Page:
The easy reading of this story is that it's taking a stand against Social Justice Run Amok and so on. This reading would put it in the company of narratives like that of The Incredibles, narratives with a weirdly Ayn Rand-tinged sense of exceptionalism. "When everyone's exceptional no one will be" right? In a sense The Incredibles is Harrison Bergeron but without any coherency whatsoever, since like Syndrome's actual business plan itself seems like a net positive for humanity all things considered. At least the equalizing techniques of the Handicapper General are overtly monstrous... what the heck is the actual problem with what Syndrome is doing outside of writing him to conveniently be a murderer, in the same way that the dude in Arrow who's trying to literally bring an end to death itself conveniently is a murdering, torturing sociopath? In the absence of any actual moral authority for the heroes, the villains have to be conspicuously, outrageously villainous in ways that have nothing to do with their ultimate ideology. In this sense, at least, "Harrison Bergeron" is a story that at least has the courtesy to present the equalizing strategy itself as monstrous, if absurdly, implausibly so.

But let's look at the actual content of "Harrison Bergeron" a little more closely. The title character is a 14 year old kid who upon breaking free from the Handicapper General immediately declares himself the fucking Emperor and promises to make a bunch of random musicians feudal lords. This might sound reasonable if you're Mencius Moldbug, but if you're Mencius Moldbug you also think Steve Jobs should be CEO King of California so it's fair to say you're way outside the realms of coherent political thought. Harrison comes off as what he is: a petulant child drunk on his own power. If nothing else, surely someone worthy of being the Meritocratic Emperor of the World should've been able to predict some woman with a shotgun. Adrian Veidt could catch bullets, after all.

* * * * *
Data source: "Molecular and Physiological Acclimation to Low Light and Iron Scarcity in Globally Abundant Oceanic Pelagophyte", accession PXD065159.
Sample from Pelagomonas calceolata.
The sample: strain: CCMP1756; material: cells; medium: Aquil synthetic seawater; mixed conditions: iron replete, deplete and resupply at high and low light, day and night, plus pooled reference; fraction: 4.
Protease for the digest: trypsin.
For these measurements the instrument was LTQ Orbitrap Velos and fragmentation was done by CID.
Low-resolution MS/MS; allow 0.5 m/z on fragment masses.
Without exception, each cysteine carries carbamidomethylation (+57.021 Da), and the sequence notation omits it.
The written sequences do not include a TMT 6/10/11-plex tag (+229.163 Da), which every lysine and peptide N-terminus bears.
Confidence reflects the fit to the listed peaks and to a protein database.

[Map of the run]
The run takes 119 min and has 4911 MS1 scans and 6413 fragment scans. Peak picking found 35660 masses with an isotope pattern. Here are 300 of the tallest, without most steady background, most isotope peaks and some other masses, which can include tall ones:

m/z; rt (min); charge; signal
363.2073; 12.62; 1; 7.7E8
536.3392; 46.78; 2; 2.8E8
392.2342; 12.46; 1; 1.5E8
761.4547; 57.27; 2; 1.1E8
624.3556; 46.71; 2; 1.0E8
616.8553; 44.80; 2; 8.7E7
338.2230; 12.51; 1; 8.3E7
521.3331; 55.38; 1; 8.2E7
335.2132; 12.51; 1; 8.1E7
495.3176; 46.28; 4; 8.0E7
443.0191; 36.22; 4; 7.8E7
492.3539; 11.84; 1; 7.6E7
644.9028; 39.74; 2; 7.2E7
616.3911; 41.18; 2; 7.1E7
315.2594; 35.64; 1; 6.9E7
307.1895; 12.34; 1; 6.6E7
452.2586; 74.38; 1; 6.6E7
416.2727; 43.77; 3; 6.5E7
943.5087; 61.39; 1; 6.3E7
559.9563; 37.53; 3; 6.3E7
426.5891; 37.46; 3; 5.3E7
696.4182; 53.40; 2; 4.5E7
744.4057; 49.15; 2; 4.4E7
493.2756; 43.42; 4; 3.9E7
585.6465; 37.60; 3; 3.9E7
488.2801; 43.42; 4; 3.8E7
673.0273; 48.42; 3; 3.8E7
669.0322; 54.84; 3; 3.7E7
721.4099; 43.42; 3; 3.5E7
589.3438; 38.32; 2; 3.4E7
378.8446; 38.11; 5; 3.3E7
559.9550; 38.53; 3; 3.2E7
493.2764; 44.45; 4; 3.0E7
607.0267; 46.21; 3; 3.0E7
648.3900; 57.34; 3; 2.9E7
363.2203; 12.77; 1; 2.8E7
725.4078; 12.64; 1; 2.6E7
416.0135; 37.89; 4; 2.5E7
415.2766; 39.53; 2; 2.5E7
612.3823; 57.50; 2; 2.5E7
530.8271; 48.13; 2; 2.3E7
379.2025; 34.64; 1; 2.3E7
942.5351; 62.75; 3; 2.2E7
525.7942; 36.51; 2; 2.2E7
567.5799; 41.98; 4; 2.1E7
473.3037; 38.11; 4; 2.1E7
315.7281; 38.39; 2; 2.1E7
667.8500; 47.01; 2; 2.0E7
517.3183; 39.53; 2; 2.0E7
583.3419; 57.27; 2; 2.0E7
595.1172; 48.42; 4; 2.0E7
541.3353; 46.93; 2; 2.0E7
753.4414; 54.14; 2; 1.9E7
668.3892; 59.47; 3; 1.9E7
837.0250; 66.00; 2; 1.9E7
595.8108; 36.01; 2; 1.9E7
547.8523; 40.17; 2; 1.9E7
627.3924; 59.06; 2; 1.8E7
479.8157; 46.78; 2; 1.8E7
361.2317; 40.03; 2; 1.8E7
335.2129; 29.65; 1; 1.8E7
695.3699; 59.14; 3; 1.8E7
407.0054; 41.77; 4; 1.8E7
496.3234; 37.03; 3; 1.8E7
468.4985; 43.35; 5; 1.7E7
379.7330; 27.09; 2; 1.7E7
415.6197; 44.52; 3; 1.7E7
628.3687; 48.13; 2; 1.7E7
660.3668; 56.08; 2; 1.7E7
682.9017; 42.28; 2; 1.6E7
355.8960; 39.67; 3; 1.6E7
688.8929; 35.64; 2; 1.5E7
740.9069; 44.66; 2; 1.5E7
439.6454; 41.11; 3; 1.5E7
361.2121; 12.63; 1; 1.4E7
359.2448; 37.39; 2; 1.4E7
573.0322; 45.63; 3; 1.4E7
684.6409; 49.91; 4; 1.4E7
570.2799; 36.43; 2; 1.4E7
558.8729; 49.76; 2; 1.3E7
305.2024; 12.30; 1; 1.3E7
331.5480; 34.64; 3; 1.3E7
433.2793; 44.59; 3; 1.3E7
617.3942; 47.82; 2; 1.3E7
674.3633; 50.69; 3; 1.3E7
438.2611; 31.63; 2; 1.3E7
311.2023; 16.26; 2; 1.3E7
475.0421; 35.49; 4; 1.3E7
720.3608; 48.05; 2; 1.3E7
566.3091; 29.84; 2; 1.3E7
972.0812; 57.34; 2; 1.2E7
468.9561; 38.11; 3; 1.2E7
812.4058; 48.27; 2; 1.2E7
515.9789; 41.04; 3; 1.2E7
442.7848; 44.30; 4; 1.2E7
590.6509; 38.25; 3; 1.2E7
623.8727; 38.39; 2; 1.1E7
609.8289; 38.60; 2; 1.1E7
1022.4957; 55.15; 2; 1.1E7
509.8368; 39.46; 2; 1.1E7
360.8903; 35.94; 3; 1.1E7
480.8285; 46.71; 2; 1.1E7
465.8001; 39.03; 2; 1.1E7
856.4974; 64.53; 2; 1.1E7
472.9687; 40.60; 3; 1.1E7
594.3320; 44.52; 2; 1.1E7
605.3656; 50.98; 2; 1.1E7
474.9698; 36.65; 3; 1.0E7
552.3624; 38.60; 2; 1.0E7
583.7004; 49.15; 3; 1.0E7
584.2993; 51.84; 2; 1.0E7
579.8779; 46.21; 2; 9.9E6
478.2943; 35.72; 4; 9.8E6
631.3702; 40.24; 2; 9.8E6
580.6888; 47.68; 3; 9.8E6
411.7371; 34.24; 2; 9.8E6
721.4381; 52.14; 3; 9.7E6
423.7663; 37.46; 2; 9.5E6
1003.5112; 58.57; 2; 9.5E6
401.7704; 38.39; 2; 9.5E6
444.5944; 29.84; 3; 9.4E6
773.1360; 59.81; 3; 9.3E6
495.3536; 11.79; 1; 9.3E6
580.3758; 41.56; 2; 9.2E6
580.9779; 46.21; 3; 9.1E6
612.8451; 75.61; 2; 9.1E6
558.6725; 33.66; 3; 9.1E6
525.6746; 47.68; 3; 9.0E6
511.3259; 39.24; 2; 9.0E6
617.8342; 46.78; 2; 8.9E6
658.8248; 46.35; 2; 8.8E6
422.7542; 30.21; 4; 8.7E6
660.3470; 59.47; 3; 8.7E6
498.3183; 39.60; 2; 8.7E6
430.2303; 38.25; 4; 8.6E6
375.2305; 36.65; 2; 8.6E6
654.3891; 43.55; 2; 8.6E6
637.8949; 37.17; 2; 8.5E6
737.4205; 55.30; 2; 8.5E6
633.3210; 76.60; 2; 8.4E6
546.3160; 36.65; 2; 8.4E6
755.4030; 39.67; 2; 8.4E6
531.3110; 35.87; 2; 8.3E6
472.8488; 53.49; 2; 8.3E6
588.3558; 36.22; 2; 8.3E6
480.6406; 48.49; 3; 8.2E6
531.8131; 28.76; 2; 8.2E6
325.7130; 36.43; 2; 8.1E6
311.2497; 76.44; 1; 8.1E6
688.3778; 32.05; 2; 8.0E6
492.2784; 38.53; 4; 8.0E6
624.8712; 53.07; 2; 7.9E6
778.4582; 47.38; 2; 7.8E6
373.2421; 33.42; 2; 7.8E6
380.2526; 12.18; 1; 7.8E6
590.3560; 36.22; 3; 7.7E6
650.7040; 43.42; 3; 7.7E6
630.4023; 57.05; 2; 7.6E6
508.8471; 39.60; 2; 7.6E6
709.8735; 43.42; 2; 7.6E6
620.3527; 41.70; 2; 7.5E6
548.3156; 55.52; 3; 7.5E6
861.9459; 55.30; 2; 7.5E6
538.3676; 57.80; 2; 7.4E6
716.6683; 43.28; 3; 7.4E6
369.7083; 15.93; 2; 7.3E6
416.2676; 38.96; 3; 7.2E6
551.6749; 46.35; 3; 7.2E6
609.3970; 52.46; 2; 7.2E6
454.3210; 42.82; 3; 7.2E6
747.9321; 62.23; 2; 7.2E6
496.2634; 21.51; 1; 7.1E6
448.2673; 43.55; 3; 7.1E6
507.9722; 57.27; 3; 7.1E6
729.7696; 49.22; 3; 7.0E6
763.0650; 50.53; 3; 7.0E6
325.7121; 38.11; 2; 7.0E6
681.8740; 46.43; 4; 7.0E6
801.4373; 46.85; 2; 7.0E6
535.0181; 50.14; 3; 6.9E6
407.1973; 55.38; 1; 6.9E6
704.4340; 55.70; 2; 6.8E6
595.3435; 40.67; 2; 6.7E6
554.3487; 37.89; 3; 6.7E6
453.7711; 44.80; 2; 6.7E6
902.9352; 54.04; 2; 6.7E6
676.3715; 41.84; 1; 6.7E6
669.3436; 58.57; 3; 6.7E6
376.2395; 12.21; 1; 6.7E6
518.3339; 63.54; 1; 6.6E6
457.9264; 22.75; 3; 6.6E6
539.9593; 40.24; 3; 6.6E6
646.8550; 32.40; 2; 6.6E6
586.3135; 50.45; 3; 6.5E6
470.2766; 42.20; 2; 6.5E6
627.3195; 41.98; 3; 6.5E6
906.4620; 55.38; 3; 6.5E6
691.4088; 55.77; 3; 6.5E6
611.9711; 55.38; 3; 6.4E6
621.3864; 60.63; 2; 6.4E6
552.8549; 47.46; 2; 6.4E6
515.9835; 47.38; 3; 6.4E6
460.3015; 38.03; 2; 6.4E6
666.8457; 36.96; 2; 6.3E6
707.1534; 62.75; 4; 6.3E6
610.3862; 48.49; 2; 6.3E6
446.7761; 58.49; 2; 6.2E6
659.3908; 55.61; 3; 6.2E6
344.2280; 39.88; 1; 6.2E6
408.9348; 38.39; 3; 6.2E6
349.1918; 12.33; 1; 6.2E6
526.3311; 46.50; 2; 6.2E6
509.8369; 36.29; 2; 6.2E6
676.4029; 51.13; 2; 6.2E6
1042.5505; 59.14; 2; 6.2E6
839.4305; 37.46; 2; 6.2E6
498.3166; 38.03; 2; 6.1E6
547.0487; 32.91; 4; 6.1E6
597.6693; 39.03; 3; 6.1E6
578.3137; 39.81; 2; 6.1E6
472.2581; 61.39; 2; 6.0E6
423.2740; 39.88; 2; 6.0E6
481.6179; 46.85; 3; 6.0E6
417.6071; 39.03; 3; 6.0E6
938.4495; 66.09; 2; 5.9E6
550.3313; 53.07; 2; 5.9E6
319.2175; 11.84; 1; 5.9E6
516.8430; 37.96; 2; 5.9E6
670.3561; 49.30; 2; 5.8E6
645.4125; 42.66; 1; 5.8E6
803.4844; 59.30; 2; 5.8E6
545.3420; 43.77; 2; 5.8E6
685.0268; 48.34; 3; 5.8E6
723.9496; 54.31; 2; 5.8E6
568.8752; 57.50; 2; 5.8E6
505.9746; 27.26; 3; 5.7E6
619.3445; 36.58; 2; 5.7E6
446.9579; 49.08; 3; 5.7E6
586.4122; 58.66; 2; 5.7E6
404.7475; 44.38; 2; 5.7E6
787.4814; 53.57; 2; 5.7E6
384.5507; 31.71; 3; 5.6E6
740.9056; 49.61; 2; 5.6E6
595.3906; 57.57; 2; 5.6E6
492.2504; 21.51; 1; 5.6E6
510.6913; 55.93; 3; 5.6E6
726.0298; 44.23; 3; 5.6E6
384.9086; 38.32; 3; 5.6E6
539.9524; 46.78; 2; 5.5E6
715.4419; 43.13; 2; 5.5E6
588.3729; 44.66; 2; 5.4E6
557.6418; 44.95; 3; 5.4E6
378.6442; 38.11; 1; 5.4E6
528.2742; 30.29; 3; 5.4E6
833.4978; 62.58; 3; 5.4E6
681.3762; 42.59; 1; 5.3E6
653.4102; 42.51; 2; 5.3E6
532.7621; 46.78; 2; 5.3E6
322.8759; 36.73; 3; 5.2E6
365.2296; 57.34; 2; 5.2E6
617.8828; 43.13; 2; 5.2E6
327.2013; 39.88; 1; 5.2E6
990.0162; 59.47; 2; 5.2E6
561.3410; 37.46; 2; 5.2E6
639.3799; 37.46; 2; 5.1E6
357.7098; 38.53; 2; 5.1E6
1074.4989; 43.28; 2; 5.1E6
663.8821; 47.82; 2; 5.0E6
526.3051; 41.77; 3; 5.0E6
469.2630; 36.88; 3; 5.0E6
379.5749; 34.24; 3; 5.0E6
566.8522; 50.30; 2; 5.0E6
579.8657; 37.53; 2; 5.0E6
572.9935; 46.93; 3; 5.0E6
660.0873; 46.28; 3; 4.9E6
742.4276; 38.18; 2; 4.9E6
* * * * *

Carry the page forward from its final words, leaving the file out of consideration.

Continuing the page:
There's some argument to be made (and it has been made) that this society is not a serious depiction of equality gone mad but an absurd parody of what bourgeois capitalists perceive as "equality." And even if we are to take it seriously, it's undeniable that Vonnegut has given us no good alternatives here. He's presented two equally absurd and terrible alternatives.

Now we can talk about Mob Psycho 100.

Mob Psycho 100 presents a kind of equality not of ability but of intrinsic worth. We can see this in things like the relationship between Mob and his brother Ritsu. Much of the conflict is tied up in the difference between these two brothers. Ritsu is conventionally successful in school and social relationships but lacks psychic ability, while Mob is a gifted psychic but sucks at just about everything else.

Personally, I read Mob as neurodivergent, and while some of this is his psychic ability, I think it's reasonable to consider that a comorbidity rather than a kind of reductive single cause. Mob doesn't seem to quite grasp conversation with other people or understand how to perform affect properly, on top of a general flatness of affect born of his need to contain his psychic powers. As such, Mob looks up to his socially adroit younger brother, while Ritsu bitterly envies his brother's psychic abilities.

The two brothers are thus profoundly unequal without existing on a single sort of axis where people can be ranked in terms of "greater" or "lesser"--neither is a superior Harrison Bergeron (or Adrian Veidt, or John Galt). These are simply alternate states of being that are not intrinsically in opposition, but each character wishes they had qualities of the other. It's notable I think that when Ritsu awakens his own psychic powers his great strength comes not from those powers per se but from his existing intelligence and his ability to work with others (specifically, a bunch of low-level psychic kids) in order to escape the evil organization that opposes Mob in the latter half of the narrative. Ritsu is not Mob, he thinks through problems radically differently than Mob, and this is fundamentally fine.